An Atomic Safety and Licensing Board notified the Nuclear Regulatory Commission and other concerned parties that it will not render its decision on a challenge to a license amendment regarding concrete degradation at Seabrook until this summer. The decision on the challenge—which was brought by the C-10 Research and Education Foundation, an opponent of license renewal for the New Hampshire plant—had been expected on April 9.
Why it matters:The NRC approved NextEra’s license amendment request (LAR) and 20-year license renewal request for Seabrook in March 2019 (NN, Apr. 2019, p. 12). An ASLB decision in favor of C-10, however, could potentially require the NRC to impose changes on those licensing actions, despite their having been finalized.
What they said: “The board is working on its ruling but has concluded that an extension of time is required,” the ASLB stated in its March 25 notice. “Accordingly, the board now anticipates that it will issue its initial decision in this proceeding on or before Friday, July 10, 2020.” This is the second such extension, as the ASLB had originally expected to issue a decision within 90 days of its September 2019 hearing on the matter.
History: NextEra discovered concrete degradation at Seabrook a decade ago, during actions related to its license renewal application for the 1,248-MWe pressurized water reactor plant. The cause of the problem was later identified as alkali-silica reaction (ASR), a chemical reaction between water and concrete that results in the formation of a gel that can expand and cause “micro-cracks.” The phenomenon is also known as “concrete cancer.”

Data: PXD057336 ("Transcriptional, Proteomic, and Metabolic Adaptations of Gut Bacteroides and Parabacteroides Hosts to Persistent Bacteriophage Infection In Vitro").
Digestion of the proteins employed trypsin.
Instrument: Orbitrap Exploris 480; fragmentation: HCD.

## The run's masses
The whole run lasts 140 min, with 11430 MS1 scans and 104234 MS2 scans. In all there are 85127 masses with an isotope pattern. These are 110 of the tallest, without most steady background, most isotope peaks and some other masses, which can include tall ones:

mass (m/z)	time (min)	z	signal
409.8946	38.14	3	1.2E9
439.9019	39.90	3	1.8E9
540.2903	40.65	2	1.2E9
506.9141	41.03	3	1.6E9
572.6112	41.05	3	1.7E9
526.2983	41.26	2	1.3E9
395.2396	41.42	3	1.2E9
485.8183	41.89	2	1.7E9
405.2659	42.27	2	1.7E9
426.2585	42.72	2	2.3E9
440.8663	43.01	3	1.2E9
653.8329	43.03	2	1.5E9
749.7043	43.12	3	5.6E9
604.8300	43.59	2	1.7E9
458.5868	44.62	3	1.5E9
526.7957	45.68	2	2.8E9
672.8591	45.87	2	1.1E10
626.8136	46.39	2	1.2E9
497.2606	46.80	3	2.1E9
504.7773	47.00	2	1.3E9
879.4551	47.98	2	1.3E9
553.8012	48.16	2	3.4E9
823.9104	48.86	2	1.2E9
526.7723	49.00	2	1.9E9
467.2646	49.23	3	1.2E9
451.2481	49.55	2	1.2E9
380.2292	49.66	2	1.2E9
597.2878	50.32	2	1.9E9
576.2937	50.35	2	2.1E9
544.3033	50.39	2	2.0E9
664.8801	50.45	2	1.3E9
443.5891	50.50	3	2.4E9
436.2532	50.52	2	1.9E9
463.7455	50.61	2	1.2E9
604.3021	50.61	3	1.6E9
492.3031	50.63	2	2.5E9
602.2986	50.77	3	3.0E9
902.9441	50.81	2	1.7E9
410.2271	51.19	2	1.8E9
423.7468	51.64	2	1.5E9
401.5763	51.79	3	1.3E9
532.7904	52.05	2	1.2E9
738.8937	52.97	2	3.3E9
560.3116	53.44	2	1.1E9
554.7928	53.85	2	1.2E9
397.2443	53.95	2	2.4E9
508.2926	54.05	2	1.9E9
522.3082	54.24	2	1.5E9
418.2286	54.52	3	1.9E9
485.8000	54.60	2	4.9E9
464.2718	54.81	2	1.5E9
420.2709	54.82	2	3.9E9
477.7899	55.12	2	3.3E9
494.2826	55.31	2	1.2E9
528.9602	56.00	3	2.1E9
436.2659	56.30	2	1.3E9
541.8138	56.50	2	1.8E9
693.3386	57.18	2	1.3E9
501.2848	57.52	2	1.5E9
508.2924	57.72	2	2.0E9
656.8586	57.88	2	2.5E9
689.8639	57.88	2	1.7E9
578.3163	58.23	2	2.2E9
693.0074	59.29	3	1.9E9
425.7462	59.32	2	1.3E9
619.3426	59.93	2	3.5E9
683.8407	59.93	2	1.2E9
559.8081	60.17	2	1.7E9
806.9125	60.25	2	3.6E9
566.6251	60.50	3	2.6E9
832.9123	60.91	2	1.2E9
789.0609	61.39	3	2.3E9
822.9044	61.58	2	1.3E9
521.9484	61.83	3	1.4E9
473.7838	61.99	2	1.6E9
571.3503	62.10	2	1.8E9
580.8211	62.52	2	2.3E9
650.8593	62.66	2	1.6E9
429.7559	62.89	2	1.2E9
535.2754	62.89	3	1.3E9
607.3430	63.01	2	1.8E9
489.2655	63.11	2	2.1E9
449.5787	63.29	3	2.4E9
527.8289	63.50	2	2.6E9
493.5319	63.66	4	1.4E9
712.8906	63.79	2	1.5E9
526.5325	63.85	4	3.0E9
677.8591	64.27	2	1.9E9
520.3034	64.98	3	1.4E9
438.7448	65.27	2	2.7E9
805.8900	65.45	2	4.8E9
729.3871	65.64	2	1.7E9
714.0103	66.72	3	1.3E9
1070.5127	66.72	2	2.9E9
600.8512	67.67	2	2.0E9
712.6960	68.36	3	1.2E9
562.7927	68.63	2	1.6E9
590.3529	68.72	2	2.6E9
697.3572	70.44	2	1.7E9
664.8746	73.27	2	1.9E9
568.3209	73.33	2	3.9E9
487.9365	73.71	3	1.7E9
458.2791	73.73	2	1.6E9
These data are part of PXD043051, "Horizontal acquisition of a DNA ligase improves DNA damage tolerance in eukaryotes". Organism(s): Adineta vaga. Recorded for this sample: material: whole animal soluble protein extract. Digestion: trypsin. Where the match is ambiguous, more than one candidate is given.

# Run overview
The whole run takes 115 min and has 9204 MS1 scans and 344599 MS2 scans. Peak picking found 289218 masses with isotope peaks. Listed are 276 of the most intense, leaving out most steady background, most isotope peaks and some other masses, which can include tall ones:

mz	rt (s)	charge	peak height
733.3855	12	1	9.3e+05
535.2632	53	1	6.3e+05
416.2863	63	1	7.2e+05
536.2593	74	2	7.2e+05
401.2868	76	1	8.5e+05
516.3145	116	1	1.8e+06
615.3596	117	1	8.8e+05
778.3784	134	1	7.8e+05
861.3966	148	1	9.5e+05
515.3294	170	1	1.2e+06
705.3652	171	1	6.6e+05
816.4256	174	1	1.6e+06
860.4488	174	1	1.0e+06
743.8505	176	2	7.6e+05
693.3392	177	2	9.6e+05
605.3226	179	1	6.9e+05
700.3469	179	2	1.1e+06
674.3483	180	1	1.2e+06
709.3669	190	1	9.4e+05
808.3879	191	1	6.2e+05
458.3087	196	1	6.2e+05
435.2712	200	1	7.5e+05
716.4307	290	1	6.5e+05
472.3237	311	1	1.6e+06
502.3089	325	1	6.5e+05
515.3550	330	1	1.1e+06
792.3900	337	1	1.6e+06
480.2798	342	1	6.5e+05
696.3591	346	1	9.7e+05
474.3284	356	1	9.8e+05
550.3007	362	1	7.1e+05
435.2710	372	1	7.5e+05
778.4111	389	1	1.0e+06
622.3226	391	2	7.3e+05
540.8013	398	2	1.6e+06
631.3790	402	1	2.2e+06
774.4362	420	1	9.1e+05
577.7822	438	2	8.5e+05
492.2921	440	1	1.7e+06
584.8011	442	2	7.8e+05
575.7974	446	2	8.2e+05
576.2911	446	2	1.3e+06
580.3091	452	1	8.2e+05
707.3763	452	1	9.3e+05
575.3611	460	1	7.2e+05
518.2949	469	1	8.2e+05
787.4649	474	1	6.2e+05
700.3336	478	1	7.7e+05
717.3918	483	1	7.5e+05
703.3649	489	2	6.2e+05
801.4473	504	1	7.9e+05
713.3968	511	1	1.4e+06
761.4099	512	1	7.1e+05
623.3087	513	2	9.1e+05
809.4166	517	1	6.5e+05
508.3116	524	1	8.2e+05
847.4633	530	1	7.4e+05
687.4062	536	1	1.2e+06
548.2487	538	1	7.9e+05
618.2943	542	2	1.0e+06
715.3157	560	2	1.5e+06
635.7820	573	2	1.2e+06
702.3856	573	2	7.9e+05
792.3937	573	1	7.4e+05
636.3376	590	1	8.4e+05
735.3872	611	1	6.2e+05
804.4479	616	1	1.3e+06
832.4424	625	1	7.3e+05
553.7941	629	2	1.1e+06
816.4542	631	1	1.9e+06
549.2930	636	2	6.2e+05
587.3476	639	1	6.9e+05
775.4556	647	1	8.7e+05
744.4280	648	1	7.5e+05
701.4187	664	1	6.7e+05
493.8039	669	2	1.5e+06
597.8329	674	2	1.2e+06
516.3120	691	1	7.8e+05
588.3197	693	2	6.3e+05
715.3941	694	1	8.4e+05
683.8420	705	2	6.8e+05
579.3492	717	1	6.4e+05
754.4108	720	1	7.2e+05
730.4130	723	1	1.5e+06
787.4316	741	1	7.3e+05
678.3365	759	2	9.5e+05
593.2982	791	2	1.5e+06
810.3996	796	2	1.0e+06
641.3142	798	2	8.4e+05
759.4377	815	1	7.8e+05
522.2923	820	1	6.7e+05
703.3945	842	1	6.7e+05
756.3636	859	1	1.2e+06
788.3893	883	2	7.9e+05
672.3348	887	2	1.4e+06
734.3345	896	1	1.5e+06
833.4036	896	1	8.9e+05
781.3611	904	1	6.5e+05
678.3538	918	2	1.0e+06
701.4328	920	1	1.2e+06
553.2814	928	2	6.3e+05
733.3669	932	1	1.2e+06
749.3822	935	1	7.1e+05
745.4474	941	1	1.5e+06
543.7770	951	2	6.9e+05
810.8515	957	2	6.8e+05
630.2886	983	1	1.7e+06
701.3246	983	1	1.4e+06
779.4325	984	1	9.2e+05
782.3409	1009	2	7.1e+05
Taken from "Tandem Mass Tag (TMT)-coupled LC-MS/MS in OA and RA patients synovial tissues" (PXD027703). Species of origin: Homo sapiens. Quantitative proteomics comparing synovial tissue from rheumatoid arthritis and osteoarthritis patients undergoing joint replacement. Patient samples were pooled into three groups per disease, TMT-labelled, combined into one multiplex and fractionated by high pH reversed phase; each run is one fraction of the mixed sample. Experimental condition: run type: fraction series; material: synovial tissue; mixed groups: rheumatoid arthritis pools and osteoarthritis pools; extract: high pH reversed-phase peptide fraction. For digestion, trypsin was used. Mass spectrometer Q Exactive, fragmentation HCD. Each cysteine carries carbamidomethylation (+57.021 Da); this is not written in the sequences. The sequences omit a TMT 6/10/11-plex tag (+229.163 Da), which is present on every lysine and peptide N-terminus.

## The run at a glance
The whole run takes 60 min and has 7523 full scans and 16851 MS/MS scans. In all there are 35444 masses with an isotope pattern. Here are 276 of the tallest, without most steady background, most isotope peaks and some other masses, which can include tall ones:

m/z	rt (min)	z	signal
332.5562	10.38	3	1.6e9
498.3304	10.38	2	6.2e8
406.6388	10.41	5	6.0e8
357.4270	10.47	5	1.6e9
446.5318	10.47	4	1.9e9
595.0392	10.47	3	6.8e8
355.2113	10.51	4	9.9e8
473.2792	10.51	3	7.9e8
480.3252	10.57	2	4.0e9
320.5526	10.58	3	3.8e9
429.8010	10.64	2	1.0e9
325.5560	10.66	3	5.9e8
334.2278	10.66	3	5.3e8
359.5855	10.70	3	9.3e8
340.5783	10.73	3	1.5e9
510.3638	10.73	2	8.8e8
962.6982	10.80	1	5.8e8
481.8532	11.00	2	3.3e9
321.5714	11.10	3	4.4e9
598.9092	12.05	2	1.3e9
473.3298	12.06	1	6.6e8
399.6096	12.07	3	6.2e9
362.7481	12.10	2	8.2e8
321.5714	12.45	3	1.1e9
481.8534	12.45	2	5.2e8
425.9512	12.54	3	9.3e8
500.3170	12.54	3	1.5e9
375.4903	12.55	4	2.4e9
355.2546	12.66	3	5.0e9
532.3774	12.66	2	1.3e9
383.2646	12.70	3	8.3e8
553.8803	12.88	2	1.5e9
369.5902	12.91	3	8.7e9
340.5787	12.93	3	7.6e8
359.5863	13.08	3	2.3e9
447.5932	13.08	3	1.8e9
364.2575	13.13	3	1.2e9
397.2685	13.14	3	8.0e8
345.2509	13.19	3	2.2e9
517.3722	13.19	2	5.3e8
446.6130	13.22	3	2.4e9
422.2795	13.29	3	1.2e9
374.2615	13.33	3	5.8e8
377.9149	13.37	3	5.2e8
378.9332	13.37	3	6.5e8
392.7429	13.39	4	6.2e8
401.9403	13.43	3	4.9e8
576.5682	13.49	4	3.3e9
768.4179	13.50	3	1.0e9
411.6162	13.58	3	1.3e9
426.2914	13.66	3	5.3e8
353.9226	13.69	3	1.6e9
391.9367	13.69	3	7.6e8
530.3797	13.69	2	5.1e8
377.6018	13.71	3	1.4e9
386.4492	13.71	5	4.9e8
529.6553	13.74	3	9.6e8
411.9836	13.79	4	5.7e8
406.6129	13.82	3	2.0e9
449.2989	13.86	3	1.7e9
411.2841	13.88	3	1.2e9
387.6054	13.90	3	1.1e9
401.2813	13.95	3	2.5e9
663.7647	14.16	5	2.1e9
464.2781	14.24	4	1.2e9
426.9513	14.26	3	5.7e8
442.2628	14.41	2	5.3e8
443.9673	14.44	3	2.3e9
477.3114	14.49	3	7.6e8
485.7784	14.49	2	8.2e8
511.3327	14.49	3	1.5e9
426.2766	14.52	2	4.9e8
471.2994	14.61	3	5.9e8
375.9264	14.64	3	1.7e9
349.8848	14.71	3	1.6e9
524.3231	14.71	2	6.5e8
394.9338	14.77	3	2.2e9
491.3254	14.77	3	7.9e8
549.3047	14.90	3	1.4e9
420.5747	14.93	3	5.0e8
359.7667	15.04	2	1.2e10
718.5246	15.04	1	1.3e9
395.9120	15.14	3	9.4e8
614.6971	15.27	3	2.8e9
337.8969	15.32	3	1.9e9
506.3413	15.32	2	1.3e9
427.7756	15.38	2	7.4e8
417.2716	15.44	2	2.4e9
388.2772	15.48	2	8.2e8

In 2016, NextEra submitted the LAR to alter Seabrook’s license to include appropriate management and analysis of ASR-affected components. More specifically, the request called for revising the plant’s updated final safety analysis report to include methods for analyzing seismic Category I structures with concrete affected by ASR. According to the LAR, approval by the NRC would allow NextEra “to proceed in an optimum, safe, and effective manner toward a long-term solution for ASR degradation at Seabrook Station. The proposed methodology changes are necessary to reconcile the design basis of the containment building and other seismic Category I structures that are affected by ASR.”
In April 2017, however, C-10 filed a request for a hearing on the LAR, and later that year, the ASLB issued a 100-page ruling that admitted five of the group’s contentions, combining them into one reformulated contention: “The large-scale test program, undertaken for NextEra at the Ferguson Structural Engineering Laboratory, has yielded data that are not representative of the progression of ASR at Seabrook. As a result, the proposed monitoring, acceptance criteria, and inspection intervals are not adequate.”